TEST OF MISSILE DEFENSE BOOSTER ROCKET
Reuters file
Developing the missile defense system has included tests like the one involving this new booster rocket last January.
updated 4/27/2004 12:57:35 PM ET 2004-04-27T16:57:35

The chief of the military’s missile defense programs said Tuesday he expects to be able to protect all of the United States from a North Korean attack by the end of 2004, but said failures in two upcoming tests could mean “big problems” for the controversial program.

Air Force Lt. Gen. Ron Kadish, director of the Missile Defense Agency, told reporters that a decision when to put the first missile interceptors on alert has not been made, but that plans call for several to be ready to fire by September.

By the end of the year, close to 10 interceptors are expected to be on alert at two sites: Fort Greely, Alaska, and Vandenberg Air Force Base, Calif. They will be linked to a specialized radar able to track inbound missiles over the Pacific Ocean.

First test within weeks
But the interceptors face two upcoming tests of their ability to find and destroy incoming ballistic missiles, the first expected in late spring or early summer.

“If they both fail, we’ve got big problems,” Kadish said. “We expect them to be successful.”

He stopped short of saying two failures would delay deployment of the first interceptor missiles in Alaska. Officials note those first interceptors will serve a dual role: as subjects of further testing, as well as actual defenses in an emergency.

The Bush administration has made the deployment of missile defenses a key aspect of its national security policy, saying it is vital to defend the nation against missiles launched by hostile nations.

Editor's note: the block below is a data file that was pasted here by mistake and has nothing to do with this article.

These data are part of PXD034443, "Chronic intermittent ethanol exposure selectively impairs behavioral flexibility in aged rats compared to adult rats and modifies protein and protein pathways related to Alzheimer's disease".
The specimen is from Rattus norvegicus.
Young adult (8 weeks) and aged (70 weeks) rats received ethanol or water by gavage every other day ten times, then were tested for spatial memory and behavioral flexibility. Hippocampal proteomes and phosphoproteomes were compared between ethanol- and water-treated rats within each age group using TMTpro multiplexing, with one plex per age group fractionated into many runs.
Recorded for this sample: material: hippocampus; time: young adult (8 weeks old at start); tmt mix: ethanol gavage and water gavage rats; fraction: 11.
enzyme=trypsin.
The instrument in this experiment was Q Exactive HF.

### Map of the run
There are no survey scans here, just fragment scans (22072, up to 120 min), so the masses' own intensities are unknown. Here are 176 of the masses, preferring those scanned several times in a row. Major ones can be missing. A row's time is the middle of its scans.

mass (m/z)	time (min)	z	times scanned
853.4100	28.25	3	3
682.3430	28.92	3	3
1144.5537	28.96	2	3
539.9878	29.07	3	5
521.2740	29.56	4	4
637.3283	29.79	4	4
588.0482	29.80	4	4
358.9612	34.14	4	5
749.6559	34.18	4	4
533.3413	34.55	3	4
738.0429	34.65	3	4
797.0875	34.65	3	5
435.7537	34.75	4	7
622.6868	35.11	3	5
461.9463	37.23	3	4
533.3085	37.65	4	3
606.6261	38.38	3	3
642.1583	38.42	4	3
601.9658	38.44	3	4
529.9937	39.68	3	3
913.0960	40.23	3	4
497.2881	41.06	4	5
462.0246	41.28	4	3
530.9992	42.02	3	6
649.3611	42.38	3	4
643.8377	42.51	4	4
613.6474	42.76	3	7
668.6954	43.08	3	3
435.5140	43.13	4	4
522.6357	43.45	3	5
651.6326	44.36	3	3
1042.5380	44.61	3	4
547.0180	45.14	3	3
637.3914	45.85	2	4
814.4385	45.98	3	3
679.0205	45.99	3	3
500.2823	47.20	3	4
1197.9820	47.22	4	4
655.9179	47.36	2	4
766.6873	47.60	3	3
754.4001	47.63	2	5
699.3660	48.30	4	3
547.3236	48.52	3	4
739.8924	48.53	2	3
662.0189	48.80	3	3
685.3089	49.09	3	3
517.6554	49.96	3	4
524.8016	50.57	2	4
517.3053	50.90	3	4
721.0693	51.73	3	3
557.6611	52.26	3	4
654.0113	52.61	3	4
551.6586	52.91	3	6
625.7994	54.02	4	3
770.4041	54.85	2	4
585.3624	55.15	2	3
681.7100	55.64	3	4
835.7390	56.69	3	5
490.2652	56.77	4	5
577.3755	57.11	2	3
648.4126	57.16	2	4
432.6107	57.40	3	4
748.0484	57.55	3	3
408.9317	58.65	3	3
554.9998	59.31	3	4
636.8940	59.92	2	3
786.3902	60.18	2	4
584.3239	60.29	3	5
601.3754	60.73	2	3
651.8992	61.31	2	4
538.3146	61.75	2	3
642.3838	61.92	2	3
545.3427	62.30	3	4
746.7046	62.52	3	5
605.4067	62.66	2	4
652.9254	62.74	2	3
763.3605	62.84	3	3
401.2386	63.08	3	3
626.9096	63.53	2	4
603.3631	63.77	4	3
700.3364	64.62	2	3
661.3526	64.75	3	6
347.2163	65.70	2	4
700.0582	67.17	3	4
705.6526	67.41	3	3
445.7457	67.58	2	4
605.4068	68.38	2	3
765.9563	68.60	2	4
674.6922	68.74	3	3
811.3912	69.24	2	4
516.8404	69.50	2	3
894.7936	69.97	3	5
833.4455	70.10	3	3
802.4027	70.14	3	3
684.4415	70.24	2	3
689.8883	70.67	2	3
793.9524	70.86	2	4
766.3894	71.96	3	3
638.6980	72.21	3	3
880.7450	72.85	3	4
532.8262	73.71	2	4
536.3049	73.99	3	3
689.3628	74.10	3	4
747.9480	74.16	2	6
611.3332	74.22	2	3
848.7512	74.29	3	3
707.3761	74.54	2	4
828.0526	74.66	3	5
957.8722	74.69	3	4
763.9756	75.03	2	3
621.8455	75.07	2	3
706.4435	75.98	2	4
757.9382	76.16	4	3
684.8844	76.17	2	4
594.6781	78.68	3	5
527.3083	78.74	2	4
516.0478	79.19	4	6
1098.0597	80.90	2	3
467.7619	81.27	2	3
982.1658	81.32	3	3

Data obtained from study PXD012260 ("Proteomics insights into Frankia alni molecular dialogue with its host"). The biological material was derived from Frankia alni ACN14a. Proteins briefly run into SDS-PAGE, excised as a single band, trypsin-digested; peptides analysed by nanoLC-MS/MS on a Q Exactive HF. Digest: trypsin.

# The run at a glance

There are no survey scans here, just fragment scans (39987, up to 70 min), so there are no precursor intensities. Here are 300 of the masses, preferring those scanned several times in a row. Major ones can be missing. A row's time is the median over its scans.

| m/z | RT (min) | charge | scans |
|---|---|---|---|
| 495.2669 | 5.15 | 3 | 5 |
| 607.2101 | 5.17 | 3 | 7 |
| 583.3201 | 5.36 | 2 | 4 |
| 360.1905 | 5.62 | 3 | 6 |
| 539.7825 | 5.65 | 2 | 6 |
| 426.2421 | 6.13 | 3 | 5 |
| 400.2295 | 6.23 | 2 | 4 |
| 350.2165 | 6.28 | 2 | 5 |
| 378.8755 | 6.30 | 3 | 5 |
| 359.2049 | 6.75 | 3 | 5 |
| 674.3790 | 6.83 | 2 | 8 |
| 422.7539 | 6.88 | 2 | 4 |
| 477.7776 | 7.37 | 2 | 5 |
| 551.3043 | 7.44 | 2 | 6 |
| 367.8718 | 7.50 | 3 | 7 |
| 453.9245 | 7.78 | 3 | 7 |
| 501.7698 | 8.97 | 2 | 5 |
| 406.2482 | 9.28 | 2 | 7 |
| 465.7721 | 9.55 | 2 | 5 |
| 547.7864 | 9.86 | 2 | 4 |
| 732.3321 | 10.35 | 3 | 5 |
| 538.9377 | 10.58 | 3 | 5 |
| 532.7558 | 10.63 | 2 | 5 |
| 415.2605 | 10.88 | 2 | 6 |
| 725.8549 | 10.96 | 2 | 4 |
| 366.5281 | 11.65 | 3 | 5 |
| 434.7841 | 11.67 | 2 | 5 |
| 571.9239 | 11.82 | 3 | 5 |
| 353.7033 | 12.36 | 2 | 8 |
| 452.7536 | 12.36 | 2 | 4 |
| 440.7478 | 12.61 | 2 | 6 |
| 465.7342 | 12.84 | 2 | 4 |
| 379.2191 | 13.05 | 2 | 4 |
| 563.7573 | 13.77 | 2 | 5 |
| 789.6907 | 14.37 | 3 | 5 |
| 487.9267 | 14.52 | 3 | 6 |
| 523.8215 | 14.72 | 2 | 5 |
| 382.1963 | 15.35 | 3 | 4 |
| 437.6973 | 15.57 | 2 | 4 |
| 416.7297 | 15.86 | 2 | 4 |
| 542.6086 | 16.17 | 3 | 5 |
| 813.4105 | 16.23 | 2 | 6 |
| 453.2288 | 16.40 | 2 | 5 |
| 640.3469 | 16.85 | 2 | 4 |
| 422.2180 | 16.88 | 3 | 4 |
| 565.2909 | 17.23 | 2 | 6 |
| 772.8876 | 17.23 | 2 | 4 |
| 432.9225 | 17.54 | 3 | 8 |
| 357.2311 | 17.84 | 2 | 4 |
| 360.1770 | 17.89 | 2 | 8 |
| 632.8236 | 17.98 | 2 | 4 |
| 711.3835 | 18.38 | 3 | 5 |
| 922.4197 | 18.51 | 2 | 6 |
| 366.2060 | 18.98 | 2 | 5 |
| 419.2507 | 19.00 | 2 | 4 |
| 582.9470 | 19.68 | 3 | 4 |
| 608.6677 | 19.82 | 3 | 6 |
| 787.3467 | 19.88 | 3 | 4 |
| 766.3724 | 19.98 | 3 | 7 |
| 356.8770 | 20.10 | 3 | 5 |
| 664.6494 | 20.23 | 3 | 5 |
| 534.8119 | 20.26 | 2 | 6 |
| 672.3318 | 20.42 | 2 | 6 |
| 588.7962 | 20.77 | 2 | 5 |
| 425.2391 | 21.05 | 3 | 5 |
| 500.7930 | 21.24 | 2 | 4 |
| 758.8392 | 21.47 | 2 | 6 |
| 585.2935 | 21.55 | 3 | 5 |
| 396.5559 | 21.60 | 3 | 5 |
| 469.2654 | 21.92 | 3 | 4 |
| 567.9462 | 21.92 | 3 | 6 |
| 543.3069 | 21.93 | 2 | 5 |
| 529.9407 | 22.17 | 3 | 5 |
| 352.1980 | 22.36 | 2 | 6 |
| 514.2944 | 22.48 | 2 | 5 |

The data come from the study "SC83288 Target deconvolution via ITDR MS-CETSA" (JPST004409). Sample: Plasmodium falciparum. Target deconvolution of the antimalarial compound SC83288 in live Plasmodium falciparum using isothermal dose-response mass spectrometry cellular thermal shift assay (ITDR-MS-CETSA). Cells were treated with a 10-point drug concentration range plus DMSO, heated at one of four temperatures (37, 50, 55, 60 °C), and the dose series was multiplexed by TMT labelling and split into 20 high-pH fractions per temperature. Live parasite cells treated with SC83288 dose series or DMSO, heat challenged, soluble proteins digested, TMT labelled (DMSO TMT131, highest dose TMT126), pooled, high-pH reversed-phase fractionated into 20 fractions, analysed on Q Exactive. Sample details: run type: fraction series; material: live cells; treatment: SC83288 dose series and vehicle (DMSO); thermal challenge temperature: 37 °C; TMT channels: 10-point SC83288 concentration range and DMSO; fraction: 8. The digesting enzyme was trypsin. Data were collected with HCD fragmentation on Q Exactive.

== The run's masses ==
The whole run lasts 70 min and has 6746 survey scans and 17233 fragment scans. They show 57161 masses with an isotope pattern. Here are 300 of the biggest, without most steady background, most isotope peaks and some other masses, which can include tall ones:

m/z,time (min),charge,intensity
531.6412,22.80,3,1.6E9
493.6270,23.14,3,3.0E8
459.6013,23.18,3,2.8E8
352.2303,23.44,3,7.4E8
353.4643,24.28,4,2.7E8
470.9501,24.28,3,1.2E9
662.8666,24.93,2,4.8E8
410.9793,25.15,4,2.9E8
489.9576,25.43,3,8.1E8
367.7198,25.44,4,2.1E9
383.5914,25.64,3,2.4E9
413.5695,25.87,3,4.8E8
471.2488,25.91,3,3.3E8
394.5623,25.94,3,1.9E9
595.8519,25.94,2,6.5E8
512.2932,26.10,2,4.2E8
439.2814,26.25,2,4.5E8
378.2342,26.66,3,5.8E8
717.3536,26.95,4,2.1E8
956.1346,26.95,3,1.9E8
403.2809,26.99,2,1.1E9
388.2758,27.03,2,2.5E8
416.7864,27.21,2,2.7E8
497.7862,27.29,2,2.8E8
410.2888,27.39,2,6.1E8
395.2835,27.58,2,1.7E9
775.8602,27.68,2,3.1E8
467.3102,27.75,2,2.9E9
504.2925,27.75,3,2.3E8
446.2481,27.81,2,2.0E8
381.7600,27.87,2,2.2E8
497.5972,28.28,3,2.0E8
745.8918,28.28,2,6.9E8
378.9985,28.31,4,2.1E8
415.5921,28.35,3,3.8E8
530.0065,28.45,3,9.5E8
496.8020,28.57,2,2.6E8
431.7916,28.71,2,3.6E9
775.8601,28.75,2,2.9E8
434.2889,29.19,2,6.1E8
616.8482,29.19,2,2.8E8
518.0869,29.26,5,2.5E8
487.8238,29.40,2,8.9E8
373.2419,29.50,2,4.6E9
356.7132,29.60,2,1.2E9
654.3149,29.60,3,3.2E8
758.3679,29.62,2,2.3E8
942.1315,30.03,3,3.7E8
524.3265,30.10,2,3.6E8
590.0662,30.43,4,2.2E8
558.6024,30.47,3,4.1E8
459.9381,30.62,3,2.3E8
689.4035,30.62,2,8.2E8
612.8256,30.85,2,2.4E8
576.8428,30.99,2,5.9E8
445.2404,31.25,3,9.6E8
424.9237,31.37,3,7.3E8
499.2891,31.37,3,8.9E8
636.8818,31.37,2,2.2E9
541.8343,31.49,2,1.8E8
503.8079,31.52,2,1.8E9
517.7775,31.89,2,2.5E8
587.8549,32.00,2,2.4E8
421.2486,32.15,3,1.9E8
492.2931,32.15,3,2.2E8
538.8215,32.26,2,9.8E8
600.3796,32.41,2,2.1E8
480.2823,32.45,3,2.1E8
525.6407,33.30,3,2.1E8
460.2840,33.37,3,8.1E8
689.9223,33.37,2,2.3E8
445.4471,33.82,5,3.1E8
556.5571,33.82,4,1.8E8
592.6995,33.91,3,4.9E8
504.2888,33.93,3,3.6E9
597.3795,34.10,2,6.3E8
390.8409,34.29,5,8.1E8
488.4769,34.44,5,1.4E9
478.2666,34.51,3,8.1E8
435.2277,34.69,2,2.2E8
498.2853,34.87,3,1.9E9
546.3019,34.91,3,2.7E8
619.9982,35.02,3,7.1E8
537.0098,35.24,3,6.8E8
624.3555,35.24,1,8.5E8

Critics charge the technology is neither ready nor affordable, and say it fails to address the greater threat of weapons of mass destruction brought into the country by terrorists or other means.

Citing MDA figures, a recent report from the congressional General Accounting Office said that missile defense programs will cost $53 billion between 2004 and 2009.

Growing threat seen
Despite the apparent elimination of Iraq and Libya as future long-range missile threats, Kadish said the danger from ballistic missiles is growing. He pointed to North Korea and Iran’s missile programs as the most worrisome, although he declined to describe any recent intelligence on developments in either country.

North Korea, which intelligence officials believe has an untested intercontinental ballistic missile, is regarded as the most immediate threat, which is why the initial system of radars and interceptors are geared toward strikes from across the Pacific.

“Any adversary that would want to go against this system would have to think more than twice,” Kadish said.

In the longer term, Iran could develop missiles capable of reaching the United States. A radar in Great Britain, once it is upgraded in 2005, will allow Alaskan-based interceptors to target missiles launched from the Mideast toward North America, Kadish said.

Kadish said the United States and its European allies are considering a third interceptor base in Europe to protect European countries from those missiles.

Kadish’s agency oversees a number of other anti-missile programs and is working with allies to develop missile defenses in other countries.

He acknowledged delays in the Airborne Laser, a program that aims to mount a laser cannon on a Boeing 747, which would shoot down missiles as they were launched. So far, engineers have not been able to fire the main laser, which has not yet been put onto the test aircraft. Nor have the targeting optics on the plane undergone full trials, he said.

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